The Dark Souls Approach: Weapons and Armor are relatively rare; you will mostly find different weapon types rather than progressively more powerful weapons of the same type. Armor is valued mostly based on weight and the amount of poise it gives, which determines how "fast" you can dodge roll and how easy it is to stagger you. In this way, weapons and armor actually change the player's animations - each weapon has specific attack animations which can make them more or less useful in a given situation or environment (thrust and overhand attacks are much better in tight corridors than sweeping horizontal attacks, which will just hit a wall, but sweeping attacks are much better when surrounded in open spaces), while the player's total carry weight determines if they use the "fast", "medium", or "fat" roll when dodging. The player can collect and use heavy armor to be hard to knock down but have a belly flop of a dodge roll, or light armor that makes then take hits harder but lets them ninja flip away from damage. Healing and spells are all gated by a number of uses that can only be recharge by resting at a bonfire, which also respawns all enemies. While you lose Souls - money used to buy items and level ups - when you die, you get to keep any items you acquired, so the player can make reckless "treasure runs" into high levels areas in an attempt to grab good loot before dying. Most items in the game feel very useful, and traversing dangerous areas full of hazards and monsters that can easily kill you makes them feel worth getting.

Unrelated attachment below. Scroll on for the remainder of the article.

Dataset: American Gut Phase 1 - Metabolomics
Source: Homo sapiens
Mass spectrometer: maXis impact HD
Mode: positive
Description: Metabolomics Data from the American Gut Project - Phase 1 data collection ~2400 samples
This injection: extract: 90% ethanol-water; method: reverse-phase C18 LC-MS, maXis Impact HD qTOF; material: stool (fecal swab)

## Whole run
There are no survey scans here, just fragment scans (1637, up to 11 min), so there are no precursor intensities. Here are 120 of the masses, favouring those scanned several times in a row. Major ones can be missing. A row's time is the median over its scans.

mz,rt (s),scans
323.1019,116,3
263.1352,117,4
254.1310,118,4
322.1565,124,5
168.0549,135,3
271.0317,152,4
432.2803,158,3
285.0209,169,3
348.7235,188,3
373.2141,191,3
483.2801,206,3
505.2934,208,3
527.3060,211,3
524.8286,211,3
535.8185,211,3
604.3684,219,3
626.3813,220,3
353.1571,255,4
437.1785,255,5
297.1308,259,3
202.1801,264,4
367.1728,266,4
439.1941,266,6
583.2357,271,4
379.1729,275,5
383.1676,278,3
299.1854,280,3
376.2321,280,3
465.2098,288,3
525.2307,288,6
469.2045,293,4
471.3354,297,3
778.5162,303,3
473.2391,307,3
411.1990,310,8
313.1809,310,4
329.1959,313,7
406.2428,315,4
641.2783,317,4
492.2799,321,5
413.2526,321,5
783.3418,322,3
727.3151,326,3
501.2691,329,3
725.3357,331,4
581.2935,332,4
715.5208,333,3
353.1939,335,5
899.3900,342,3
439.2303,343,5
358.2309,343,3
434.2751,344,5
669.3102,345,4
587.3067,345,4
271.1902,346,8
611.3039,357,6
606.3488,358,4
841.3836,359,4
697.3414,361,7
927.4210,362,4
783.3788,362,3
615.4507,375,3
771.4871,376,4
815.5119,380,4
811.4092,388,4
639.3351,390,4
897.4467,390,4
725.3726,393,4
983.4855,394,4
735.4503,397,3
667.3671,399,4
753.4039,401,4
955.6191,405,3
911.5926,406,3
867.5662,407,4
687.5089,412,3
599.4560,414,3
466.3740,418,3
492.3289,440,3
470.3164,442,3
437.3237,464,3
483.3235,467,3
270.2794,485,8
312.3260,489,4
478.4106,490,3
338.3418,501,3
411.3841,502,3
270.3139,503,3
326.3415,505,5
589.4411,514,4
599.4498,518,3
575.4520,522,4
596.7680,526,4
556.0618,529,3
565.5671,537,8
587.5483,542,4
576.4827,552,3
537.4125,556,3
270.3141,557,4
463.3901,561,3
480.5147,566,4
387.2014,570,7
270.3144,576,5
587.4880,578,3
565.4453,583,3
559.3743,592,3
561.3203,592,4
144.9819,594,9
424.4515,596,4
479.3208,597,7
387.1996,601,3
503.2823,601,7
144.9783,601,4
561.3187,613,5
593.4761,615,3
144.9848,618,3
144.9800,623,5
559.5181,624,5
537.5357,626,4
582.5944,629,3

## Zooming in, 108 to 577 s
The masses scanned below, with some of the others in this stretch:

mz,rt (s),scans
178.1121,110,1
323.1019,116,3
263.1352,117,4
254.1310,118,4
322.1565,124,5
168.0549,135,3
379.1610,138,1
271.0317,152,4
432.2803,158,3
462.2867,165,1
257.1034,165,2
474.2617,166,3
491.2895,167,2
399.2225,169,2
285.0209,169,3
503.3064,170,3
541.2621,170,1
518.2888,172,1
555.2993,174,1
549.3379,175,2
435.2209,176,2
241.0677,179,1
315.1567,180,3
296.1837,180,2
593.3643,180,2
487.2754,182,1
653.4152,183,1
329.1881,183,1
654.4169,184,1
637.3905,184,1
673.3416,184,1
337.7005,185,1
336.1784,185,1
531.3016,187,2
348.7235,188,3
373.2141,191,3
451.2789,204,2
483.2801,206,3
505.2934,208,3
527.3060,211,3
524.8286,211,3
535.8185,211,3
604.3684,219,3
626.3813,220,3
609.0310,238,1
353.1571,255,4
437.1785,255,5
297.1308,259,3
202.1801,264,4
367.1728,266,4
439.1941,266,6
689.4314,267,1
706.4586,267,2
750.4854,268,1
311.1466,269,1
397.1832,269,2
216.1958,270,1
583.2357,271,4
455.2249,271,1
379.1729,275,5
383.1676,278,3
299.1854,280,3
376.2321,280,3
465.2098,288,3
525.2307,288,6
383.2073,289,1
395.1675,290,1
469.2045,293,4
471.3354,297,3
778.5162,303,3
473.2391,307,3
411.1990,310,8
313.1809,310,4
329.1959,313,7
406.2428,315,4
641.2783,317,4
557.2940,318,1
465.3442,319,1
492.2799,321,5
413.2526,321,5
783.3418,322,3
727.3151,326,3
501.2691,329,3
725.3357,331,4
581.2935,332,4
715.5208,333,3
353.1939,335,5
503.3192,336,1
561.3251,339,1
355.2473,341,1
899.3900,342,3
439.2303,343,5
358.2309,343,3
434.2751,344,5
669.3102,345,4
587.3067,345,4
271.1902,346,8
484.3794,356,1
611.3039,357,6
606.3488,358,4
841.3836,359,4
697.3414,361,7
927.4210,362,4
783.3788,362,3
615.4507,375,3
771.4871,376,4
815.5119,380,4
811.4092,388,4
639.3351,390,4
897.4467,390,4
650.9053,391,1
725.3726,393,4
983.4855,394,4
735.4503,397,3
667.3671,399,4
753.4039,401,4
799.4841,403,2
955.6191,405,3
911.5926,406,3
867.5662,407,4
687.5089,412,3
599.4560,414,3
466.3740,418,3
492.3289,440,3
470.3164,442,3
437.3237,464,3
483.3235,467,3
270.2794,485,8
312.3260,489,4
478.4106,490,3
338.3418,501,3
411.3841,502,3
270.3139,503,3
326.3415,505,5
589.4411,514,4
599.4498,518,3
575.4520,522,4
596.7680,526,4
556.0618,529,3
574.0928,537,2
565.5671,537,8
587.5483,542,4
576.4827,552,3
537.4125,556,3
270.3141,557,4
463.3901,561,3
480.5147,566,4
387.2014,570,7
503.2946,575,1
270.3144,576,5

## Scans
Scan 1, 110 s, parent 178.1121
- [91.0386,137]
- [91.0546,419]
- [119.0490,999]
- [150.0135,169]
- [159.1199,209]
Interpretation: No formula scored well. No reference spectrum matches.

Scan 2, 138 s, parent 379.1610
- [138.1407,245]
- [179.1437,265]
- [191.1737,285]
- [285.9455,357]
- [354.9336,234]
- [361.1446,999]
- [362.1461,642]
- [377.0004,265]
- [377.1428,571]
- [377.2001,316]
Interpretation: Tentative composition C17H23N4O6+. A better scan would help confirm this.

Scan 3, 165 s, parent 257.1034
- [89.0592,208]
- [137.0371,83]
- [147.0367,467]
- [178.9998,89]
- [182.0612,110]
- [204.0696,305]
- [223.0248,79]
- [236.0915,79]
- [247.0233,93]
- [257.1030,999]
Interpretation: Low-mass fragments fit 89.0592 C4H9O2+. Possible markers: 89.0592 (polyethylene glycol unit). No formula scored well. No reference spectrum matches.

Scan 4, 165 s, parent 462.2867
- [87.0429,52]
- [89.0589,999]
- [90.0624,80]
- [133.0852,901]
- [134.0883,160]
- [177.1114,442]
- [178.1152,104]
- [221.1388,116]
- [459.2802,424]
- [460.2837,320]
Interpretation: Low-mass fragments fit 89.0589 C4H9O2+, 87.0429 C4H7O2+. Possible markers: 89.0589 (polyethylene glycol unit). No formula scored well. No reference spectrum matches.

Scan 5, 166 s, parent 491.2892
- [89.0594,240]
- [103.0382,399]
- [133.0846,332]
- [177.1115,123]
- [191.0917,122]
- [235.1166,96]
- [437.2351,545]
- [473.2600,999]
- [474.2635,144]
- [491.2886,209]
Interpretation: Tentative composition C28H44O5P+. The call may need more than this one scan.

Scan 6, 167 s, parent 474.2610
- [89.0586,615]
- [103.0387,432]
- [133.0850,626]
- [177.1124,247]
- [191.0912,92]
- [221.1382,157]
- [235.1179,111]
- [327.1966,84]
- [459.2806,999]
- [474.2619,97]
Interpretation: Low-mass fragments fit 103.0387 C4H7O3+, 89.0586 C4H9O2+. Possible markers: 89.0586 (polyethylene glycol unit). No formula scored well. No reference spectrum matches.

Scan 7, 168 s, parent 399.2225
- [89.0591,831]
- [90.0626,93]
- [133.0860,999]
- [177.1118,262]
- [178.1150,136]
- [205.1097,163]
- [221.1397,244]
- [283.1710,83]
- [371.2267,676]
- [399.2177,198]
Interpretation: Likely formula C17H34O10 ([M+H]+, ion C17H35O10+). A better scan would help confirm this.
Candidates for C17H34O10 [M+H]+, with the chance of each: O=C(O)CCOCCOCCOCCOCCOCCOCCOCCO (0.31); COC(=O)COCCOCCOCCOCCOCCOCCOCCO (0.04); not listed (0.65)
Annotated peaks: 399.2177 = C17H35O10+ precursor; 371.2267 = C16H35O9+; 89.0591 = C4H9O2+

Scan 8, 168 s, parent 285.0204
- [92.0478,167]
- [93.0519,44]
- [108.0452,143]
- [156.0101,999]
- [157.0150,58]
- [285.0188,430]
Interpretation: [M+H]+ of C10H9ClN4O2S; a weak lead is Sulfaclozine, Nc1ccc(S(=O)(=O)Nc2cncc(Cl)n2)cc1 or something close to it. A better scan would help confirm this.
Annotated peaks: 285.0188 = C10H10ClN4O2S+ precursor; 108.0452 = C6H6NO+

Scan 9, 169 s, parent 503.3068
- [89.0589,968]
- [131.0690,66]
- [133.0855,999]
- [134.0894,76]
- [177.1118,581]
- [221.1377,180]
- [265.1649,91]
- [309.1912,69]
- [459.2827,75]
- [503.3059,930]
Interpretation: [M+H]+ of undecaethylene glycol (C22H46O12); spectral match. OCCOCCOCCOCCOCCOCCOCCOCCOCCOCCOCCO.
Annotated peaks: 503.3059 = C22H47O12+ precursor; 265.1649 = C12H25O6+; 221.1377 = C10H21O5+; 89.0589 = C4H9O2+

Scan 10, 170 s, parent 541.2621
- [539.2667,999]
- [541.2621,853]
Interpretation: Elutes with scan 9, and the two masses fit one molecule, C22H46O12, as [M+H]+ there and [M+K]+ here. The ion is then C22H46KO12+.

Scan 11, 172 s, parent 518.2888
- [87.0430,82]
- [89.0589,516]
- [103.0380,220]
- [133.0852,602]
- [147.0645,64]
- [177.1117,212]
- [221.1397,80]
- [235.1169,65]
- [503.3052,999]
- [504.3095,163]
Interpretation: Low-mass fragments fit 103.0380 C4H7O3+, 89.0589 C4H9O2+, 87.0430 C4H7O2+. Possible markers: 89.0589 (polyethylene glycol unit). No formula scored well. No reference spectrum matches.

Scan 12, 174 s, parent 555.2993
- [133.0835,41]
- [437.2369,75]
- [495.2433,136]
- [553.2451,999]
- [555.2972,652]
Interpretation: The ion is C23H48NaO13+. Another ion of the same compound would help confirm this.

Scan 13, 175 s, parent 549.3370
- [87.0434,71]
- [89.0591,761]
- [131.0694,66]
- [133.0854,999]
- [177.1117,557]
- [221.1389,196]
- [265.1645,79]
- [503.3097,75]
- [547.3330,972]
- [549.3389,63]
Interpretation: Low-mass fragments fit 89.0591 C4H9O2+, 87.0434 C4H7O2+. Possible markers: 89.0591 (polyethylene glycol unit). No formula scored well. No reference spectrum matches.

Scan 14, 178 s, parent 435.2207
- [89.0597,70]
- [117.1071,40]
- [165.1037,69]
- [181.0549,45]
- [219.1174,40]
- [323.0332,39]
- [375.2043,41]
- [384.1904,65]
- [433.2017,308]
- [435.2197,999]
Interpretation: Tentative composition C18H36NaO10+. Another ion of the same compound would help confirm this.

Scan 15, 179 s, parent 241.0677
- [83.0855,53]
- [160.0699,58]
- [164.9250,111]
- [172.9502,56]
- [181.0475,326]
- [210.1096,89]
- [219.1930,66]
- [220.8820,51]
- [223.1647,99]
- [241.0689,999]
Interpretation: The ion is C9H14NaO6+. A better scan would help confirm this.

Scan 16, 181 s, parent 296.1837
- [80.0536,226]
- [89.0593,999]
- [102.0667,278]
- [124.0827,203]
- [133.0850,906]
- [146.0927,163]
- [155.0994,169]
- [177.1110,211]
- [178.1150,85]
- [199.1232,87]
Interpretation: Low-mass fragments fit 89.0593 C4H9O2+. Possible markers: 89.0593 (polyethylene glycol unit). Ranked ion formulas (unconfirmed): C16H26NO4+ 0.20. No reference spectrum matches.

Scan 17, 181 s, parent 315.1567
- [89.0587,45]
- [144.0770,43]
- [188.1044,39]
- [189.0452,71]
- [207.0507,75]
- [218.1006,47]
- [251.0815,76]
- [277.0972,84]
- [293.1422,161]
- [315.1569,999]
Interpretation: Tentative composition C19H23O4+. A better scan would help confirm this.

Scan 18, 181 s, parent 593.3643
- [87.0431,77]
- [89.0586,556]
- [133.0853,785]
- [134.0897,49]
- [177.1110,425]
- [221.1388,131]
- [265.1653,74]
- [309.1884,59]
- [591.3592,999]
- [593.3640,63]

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  11. Oddball

    Oddball Veteran Veteran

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    in my rpg, i have different variants of weapons/items and they have different effects/builds you can do


    a healing potion heals a little hp and causes hp regeneration. a shield potion restores hp and halves damage for a turn. a strength potion restores a minisul amount of hp and boosts attack


    similarly, equipment is done in such a way were all pieces are usfull at any point in the game and are part of different builds
     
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  12. Tai_MT

    Tai_MT Veteran Veteran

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    My quote is, once again, broken.  I got to enjoy a few months of having it, and it's broken yet again.  I assume it's a Windows problem this time...  Unless the forums are being buggy again.  That's a little off topic, I know, but it's the brief explanation you're going to get for the format of my reply.  Namely, bolding your questions and then typing my reply under them.  Basically, it'll help me remember what you're asking without having to scroll up again and again.


    In a traditional RPG, is it possible to go beyond these standards and spice things up a bit more, and if so, how?